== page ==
Thursday, March 31, 2011

Startup Lessons Learned: Mistakes in Accelerator Land

I received some unfortunate news that my new startup would not be part of the latest i/o ventures class. We made it to the very last round but did not get over the hump. Given over 350 companies applied, making it to the last round is something to be proud of.

More than anything, though, this blog entry is about my disappointment at the mistakes I made the process that might have made a difference.  I had at least one friend say "you can't blog about not getting picked, you'll have the sent of failure". Based on what I believe in, not doing this would be very hypocritical of me. And as for my sent, well, I'm a startup guy. You expect CKOne?

So here's my experience, and my mistakes. Hopefully you can learn from them.

To start, I'd like to take an opportunity to let you know the experience with i/o was a positive one. They've created something pretty special  - a good group of forward thinking people,  an incredible space and working environment, and a "vibe" that inspires confidence. If you are looking to work with a early stage investor, make sure to add them to your list.

Although there are several partners in the firm, I met with Paul Bragiel, who led the process. I honestly can't say a bad thing about the process or Paul, and enjoyed getting to know him - and not only because he's a soccer fan, which we need more of in this country. We even had to take a programming test, which was both exciting and nerve wracking. I had not done that level of algorithm work in a long time.

In one email exchange, Paul asked me specifically why I wanted to join someone like i/o,why not go at it alone, given my background and past experiences (successes and failures, for the record!). That's worth explaining, I think, as it will also shed some light on why I would write this blog entry.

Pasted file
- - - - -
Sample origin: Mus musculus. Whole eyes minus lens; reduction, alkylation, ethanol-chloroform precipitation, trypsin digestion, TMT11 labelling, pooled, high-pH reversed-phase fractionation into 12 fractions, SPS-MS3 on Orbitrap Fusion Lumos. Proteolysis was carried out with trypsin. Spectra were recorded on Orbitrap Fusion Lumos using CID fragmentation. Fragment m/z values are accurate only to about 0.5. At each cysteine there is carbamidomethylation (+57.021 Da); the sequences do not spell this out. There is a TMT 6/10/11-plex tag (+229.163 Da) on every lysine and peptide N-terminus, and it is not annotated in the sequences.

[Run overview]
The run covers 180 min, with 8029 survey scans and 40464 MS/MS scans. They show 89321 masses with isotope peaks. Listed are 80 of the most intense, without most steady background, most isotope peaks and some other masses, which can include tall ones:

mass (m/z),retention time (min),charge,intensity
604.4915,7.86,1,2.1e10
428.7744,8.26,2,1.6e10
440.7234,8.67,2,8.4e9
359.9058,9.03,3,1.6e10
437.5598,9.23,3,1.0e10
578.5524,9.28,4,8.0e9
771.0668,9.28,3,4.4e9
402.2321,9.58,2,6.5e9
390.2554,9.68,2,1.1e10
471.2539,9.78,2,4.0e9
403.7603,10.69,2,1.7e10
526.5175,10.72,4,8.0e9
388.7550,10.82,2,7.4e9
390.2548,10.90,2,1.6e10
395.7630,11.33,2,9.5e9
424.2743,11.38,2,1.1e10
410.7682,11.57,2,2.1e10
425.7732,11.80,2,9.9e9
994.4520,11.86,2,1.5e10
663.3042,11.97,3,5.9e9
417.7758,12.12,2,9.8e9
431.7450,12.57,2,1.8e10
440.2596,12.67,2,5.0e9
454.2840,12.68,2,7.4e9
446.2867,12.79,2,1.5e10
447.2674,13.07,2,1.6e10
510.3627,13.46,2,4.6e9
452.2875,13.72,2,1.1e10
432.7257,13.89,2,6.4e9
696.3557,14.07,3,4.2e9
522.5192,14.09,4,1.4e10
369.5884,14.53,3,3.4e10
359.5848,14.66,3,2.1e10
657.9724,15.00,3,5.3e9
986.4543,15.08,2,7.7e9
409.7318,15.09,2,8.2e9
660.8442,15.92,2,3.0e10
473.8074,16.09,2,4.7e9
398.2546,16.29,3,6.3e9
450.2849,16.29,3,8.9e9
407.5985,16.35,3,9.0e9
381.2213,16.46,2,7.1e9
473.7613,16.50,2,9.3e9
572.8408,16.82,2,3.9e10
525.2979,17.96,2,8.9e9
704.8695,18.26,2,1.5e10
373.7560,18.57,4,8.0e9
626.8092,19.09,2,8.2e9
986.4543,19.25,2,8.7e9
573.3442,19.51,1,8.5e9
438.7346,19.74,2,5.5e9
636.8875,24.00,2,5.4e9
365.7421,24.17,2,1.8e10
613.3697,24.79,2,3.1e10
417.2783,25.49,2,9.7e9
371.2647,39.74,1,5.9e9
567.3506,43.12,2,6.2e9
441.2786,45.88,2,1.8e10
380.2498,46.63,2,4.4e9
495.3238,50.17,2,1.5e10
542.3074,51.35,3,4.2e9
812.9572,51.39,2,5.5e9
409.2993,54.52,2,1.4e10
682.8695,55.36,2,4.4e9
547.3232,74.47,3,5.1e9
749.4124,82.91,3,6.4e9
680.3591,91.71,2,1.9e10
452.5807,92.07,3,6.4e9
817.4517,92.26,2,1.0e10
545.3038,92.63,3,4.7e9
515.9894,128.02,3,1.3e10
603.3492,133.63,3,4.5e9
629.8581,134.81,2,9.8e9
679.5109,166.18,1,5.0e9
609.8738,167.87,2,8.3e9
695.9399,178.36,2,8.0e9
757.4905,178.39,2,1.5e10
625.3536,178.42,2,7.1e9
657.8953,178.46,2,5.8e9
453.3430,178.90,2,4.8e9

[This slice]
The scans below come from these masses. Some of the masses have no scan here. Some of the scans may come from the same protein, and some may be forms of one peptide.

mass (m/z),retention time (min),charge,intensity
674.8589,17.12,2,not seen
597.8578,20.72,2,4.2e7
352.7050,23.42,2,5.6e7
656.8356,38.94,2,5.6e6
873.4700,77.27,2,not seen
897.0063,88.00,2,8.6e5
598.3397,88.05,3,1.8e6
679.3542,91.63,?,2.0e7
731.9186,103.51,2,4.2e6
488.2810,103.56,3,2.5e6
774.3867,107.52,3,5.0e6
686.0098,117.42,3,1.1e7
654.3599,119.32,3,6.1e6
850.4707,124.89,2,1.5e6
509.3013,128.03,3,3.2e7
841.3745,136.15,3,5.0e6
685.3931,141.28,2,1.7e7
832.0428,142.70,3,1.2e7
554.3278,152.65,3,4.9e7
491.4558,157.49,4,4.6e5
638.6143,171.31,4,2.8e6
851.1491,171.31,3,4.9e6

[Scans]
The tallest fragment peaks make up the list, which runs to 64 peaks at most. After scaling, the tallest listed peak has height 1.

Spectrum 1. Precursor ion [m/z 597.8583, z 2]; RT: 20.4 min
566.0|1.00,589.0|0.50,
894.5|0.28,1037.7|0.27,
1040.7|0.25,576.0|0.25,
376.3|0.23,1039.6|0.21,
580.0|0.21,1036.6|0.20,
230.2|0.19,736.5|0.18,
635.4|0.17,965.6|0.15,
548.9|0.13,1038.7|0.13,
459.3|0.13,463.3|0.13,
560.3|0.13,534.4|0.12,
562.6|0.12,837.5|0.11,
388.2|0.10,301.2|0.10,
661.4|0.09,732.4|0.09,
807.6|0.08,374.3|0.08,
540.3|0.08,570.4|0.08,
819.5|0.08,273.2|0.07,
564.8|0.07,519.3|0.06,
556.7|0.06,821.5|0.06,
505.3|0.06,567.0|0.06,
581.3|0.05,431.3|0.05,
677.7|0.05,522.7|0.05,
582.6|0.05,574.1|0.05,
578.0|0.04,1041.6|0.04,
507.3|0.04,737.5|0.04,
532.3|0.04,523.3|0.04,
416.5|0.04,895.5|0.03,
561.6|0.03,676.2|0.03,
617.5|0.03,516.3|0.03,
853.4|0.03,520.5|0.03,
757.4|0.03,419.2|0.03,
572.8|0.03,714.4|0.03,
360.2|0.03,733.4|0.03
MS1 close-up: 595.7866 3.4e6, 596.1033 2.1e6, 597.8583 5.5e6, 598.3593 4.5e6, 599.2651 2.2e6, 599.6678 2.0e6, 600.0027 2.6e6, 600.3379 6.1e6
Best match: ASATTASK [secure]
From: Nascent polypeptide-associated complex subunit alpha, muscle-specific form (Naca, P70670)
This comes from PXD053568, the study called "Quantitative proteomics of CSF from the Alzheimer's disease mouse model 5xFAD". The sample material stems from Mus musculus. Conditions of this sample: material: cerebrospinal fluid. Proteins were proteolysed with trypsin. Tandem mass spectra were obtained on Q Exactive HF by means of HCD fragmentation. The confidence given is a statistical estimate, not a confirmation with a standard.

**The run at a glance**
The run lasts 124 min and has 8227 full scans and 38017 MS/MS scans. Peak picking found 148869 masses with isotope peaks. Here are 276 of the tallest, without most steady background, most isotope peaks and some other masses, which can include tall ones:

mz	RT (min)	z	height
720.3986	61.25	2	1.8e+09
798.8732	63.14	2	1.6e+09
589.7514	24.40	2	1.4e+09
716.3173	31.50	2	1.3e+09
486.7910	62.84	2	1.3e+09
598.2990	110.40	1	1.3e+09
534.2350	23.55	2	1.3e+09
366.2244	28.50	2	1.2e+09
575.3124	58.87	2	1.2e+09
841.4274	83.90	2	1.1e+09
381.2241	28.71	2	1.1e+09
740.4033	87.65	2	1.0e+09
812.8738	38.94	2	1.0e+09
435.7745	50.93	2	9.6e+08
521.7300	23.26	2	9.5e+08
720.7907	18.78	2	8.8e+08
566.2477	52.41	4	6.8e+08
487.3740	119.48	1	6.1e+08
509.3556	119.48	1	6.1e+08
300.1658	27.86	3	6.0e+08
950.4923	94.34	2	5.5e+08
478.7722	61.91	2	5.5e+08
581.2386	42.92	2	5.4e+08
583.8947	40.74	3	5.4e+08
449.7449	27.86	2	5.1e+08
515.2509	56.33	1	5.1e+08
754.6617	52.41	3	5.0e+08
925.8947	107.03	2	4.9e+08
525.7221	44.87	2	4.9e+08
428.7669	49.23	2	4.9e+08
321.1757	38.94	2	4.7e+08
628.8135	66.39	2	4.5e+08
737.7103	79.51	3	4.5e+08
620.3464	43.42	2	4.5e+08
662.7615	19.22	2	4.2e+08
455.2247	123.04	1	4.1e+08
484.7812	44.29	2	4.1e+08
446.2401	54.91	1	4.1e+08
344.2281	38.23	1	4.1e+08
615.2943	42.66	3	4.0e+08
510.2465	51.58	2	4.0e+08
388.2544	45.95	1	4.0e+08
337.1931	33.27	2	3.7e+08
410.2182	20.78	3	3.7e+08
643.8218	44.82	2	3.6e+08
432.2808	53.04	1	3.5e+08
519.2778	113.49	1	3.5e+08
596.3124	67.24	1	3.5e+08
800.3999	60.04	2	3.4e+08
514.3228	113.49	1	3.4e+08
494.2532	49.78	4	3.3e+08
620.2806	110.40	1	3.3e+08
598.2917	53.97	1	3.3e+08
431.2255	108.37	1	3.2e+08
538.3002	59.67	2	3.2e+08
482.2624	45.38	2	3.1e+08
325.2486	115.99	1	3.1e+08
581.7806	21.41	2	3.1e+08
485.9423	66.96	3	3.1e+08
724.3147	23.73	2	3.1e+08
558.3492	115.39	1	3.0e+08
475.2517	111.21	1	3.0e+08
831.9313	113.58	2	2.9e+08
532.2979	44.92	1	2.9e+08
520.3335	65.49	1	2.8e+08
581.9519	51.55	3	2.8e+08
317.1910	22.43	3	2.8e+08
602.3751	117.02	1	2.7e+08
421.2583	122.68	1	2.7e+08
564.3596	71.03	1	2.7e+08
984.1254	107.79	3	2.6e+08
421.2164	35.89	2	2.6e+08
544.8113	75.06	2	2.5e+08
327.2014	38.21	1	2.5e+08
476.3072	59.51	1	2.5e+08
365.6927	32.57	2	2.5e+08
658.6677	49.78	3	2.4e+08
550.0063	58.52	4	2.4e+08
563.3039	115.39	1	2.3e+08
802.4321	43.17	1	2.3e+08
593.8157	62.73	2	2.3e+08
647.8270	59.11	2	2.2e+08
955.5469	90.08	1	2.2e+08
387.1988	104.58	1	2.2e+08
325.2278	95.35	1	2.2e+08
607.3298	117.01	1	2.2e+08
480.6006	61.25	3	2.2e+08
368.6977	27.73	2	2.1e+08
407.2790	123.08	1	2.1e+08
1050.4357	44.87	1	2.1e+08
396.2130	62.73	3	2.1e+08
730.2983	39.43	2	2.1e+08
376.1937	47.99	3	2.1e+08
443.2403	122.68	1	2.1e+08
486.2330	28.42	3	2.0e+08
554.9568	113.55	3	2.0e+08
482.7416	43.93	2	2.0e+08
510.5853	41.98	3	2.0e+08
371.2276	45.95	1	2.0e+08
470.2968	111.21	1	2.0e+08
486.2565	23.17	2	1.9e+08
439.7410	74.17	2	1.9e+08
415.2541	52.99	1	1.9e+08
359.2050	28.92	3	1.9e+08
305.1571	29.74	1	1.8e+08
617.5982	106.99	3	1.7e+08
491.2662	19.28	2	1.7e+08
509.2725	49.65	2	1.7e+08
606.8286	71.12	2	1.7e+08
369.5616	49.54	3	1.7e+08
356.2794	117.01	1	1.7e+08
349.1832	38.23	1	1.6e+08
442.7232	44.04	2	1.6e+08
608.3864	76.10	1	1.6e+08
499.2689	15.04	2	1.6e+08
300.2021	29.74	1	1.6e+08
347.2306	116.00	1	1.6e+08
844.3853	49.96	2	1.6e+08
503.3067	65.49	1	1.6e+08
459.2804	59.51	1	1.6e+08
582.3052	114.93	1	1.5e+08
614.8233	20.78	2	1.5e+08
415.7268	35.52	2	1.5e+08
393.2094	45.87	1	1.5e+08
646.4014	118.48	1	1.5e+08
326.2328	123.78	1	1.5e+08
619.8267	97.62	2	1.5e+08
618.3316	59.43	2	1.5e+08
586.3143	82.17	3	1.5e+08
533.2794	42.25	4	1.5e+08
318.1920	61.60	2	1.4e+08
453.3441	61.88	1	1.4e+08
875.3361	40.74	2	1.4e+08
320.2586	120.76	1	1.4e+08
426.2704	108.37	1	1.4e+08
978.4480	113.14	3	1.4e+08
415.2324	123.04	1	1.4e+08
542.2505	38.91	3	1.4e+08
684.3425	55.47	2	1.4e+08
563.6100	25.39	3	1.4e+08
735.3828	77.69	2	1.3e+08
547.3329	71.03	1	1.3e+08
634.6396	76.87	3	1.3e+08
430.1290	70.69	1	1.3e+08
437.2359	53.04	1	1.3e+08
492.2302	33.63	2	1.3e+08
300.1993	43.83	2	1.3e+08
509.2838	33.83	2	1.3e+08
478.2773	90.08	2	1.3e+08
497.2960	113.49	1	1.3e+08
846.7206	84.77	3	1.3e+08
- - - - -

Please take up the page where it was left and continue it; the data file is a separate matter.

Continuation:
I'm a huge believer in the startup community. Specifically, I mean places like i/o, 500 Startups, Y-Combinator, and other resources and groups that are more than just investment. Please understand, I have nothing against money (especially if you'd like to write me a check...), and I'm not running a non-profit. At this stage of my entreprenueral career, I'm most interested in getting involved with a group of people with various backgrounds, expierences, failures, successes, and points of view. I think it will continue my growth, and I'd like to think with my past, I have something to offer that community as well.

Specifically, what I don't want is to pretend that I've learned everything with one successful exit, and I can just go off and do this in a corner. I could, but it would not be rewarding or interesting, and I would not learn half as much as engaging in the community.

I've said it before - one successful exit is a point on a graph. When I look back over my career, I want a line. With an upward slope.

I think this comes from the challenges of my last Startup. Creating, growing, and eventually, successfully selling Health Hero to Bosch took a very long time. We were VC backed by more traditional VC funds. Although I had a great experience with our VCs overall, we were not part of a community per se, and I really don't believe the startup world was even that interested in community back then. We struggled to even meet or work with other portfolio companies. Going through the bubble-bursting in Silicon Valley made that more evident. There were days you literally felt like the only companies that were alive.